In this audio course, you will explore the remarkable vision of Duns Scotus with Sr. Mary Beth Ingham, CSJ (PhD, University of Fribourg), a leading expert on his life and thought.
Blessed John Duns Scotus, OFM, (1266 - 1308) lived at the height of medieval scholasticism and became one of its premier luminaries. Commended as the Doctor Subtilis (the "Subtle Doctor") for his keen yet nuanced insights, he is rightfully regarded as one of the greatest philosopher-theologians. He influenced a wide range of writers and philosophers from Hopkins to Heidegger, and his thought remains as important as ever.
Now, you can join Sr. Ingham, professor of philosophical theology at the Franciscan School of Theology, on a fascinating overview of his philosophy and theology. In her 12 lecture course, you will look at Scotus' medieval context and position as a successor of Augustine and Aquinas. As you explore the legacy of this Franciscan master, you will find inspiration in his optimism, ongoing conversion, and emphasis on practical action.
Throughout these lectures, Scotus' commitment to Franciscan values and intuitions shines through. In Christianity's third millennium, his vision remains as vibrant and thought-provoking as ever.
"One of the foremost Scotus scholars in the world today, Mary Beth Ingham presents a refreshing and positive understanding of the human person, the nature of God and the value of creation. She weaves a rich tapestry of love, beauty and freedom with expert hands. Presenting the Franciscan worldview of mutuality and goodness, she will entice and enthrall those who hear her." (David B. Couturier, OFM. Cap., Ph.D., D.Min)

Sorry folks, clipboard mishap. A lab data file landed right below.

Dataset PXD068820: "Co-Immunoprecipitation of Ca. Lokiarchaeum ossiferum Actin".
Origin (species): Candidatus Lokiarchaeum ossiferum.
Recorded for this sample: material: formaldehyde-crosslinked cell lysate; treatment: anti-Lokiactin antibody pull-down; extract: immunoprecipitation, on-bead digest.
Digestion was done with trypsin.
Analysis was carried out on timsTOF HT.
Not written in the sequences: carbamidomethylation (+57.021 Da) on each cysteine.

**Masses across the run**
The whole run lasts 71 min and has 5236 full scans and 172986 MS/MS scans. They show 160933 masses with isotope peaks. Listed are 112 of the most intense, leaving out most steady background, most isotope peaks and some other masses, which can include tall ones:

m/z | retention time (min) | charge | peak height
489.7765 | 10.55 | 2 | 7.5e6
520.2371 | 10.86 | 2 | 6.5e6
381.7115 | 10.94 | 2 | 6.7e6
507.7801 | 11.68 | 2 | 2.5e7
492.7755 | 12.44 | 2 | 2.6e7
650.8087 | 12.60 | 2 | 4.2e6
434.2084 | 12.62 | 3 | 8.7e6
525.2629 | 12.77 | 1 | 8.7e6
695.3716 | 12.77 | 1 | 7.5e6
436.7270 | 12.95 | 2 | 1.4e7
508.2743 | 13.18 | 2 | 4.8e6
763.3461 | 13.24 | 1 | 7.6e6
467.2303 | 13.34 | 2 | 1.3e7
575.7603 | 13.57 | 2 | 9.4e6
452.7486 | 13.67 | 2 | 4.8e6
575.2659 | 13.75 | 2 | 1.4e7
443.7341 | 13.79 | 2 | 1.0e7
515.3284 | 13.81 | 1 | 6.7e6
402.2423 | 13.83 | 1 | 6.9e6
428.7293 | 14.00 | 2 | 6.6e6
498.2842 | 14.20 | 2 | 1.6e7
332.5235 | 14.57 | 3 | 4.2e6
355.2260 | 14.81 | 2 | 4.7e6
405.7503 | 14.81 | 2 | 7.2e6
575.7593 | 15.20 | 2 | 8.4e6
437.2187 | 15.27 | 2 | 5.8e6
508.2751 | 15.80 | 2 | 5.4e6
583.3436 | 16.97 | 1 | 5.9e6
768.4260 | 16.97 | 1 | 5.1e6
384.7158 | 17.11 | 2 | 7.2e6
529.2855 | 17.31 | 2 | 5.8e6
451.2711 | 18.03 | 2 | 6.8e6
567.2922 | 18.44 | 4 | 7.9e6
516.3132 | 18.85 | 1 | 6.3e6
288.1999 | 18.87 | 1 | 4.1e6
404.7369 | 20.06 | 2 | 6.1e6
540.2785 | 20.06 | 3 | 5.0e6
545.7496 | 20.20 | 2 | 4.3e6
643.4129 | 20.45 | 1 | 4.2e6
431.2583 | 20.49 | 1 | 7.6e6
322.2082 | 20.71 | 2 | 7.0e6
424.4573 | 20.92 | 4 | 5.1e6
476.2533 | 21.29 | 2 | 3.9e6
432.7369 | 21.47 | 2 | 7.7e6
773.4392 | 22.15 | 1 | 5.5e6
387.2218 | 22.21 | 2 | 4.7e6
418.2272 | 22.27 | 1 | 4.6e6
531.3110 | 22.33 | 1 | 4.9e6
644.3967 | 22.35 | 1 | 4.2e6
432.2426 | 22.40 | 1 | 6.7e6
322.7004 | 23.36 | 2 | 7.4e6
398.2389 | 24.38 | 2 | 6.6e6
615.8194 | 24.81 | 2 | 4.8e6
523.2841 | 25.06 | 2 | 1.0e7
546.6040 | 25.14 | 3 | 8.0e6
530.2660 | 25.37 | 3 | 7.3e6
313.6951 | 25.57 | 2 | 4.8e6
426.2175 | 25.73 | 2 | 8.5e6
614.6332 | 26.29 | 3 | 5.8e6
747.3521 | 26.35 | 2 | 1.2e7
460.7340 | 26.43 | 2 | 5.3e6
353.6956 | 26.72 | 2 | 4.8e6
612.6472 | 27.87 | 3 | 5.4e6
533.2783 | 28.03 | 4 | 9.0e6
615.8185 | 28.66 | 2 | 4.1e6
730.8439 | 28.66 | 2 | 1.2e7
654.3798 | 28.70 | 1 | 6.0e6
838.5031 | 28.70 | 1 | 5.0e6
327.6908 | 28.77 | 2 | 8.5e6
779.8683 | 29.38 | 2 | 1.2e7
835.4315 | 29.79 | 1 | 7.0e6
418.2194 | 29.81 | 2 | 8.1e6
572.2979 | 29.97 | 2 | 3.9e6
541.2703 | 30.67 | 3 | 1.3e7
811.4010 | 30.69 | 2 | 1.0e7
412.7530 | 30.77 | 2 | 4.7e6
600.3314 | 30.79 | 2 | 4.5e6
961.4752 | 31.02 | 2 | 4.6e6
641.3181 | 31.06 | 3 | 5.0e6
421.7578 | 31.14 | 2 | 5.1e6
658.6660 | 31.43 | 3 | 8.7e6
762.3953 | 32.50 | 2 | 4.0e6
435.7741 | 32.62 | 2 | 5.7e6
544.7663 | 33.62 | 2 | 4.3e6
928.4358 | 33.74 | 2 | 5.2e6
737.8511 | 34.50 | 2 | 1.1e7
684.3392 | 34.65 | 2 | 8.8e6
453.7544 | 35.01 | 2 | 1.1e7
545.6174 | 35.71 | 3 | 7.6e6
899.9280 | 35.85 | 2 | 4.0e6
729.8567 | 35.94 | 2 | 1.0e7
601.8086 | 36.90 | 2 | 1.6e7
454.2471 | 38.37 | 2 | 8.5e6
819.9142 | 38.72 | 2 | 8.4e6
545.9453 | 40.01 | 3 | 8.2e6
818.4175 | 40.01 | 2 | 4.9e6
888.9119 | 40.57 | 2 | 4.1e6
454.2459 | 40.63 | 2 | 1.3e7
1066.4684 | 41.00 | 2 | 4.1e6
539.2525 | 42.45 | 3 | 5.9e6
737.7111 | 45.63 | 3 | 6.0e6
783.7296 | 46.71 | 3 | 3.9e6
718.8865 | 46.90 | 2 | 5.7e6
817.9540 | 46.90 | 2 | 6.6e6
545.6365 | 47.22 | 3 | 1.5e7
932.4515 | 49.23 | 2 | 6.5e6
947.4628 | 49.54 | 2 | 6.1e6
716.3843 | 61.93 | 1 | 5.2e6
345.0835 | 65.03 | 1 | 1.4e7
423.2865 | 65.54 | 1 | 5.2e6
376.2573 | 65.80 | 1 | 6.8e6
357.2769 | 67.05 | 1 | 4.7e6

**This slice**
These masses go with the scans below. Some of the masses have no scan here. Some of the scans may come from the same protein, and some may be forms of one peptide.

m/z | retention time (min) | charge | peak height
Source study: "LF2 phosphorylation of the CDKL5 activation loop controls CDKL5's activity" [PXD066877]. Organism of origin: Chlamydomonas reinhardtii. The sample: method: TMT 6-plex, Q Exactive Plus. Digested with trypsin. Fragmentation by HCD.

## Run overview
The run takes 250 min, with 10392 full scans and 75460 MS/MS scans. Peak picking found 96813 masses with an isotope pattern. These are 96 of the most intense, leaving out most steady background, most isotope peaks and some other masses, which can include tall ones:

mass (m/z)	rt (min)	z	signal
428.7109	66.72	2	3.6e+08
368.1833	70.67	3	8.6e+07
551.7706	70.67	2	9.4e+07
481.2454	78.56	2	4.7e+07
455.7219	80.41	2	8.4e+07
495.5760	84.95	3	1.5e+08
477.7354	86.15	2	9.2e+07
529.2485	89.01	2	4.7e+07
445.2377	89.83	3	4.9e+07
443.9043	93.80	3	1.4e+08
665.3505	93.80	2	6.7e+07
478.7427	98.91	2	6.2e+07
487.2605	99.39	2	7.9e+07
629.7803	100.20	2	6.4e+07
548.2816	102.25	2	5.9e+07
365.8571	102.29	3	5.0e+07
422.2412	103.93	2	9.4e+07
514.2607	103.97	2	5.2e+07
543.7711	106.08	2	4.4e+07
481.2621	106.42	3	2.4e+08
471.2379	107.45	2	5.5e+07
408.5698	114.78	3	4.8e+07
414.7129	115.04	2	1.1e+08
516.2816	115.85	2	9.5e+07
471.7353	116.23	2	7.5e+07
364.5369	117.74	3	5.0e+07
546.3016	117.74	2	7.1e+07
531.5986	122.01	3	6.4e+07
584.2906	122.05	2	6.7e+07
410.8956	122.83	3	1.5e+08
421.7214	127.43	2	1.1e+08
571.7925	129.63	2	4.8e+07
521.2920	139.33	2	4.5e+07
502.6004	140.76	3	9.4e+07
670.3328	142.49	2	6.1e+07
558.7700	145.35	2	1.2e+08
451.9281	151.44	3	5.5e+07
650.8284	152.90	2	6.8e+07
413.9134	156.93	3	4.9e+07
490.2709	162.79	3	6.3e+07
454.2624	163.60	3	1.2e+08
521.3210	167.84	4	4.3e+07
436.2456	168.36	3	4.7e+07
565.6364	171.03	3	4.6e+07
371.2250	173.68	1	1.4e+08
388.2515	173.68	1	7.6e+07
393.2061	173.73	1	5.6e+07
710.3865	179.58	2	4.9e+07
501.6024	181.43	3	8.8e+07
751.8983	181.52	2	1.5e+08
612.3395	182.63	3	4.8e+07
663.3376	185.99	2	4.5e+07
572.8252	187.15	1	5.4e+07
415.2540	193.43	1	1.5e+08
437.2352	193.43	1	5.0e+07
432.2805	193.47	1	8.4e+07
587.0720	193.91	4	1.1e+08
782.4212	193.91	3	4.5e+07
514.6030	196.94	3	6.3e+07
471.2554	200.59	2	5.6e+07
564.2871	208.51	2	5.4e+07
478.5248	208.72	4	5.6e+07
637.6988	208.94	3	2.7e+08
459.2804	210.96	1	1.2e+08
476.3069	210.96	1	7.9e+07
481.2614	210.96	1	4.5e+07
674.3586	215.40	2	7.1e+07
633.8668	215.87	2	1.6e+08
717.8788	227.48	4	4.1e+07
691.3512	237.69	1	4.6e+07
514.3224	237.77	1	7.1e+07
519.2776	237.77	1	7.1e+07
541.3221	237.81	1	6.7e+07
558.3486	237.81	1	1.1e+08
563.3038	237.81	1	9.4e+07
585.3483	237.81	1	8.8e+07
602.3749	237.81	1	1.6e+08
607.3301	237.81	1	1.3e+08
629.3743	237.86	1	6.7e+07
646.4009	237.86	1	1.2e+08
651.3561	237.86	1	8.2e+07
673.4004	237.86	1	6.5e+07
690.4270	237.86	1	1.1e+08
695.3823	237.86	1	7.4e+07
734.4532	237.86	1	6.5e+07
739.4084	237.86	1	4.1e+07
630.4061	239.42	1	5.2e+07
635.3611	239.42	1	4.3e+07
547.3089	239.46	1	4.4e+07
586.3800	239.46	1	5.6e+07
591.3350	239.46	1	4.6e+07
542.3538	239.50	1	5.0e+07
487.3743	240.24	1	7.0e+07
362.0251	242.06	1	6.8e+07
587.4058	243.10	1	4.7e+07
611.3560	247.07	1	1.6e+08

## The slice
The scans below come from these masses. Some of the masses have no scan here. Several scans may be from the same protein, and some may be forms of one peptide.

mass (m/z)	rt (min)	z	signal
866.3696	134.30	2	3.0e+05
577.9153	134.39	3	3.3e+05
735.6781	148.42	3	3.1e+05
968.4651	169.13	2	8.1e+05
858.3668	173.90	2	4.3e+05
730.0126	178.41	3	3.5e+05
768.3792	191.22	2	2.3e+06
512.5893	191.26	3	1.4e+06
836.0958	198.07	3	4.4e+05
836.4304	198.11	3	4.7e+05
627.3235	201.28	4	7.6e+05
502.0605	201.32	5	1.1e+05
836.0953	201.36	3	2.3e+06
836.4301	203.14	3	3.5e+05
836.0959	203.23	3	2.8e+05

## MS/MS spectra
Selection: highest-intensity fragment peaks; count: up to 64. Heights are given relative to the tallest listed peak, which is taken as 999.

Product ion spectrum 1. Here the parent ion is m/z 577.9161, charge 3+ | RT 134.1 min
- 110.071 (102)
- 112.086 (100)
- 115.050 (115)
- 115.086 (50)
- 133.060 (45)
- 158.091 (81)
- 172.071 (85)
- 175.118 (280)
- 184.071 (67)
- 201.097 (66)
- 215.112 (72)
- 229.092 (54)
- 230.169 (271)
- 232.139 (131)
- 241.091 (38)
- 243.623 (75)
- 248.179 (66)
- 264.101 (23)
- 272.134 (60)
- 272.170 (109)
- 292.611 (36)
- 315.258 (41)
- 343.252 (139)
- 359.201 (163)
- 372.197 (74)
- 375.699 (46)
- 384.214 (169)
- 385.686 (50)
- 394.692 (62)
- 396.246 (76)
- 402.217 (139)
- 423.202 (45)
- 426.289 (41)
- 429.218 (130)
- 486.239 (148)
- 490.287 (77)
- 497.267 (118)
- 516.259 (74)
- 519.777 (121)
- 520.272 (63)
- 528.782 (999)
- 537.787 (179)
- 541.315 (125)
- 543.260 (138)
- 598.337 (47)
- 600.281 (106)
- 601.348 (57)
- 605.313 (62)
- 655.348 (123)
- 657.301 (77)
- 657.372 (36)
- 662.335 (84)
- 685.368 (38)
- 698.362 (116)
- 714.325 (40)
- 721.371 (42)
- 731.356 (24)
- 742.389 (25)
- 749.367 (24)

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Cosa pensano gli ascoltatori di Duns Scotus: The Subtle Doctor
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- Han Zuilhof
Clear exposition - heavy emphasis on theology, rather than philosophy
Ingham has written a nice overview of the thoughts of Duns Scotus. She places him in context in his times, clarifies what the characteristic new things are in his philosophy (compared to e.g. Thomas Aquinas), and is both concise and clear. Of course, for medieval philosophers there is not sharp boundary between theology and philosophy. Having admitted that, I still thought that there was a lot more theology in these lectures than philosophy. An entire lecture on mariology, and the explanation of what Duns Scotus brings to the field of the dogma’s around Mary, were new to me, but also a somewhat odd point that - apart from conceptually intriguing- has no relevance to anyone apart from the few devout Catholics that have an interest in Duns Scotus. While Ingham repeatedly claims that Duns Scotus is a logician and argues like one, this is not brought about well. Having had extensive lectures on Medieval philosophy in which that was displayed, showed that there is more logic in Scotus than that Ingham brings out. Ingham also stresses very often that Duns Scotus was a Franciscan. Like she herself. While she makes clear that this is indeed highly relevant, also for his philosophy (and I learned quite bit about that), after a few times I could have missed the next 20 times. Ingham is not a great narrator - of course, it is nice to hear the author herself, but I think others might have done a slightly better job. Would I recommend it? Yes, if you are looking for a short but well-balanced insight into both his philosophy AND theology; being interested only in his philosophy, which is discussed in about 4-5 of the 12 lectures, I thought it was a little “thin” in that area. Overall recommendation would be 3.5/5.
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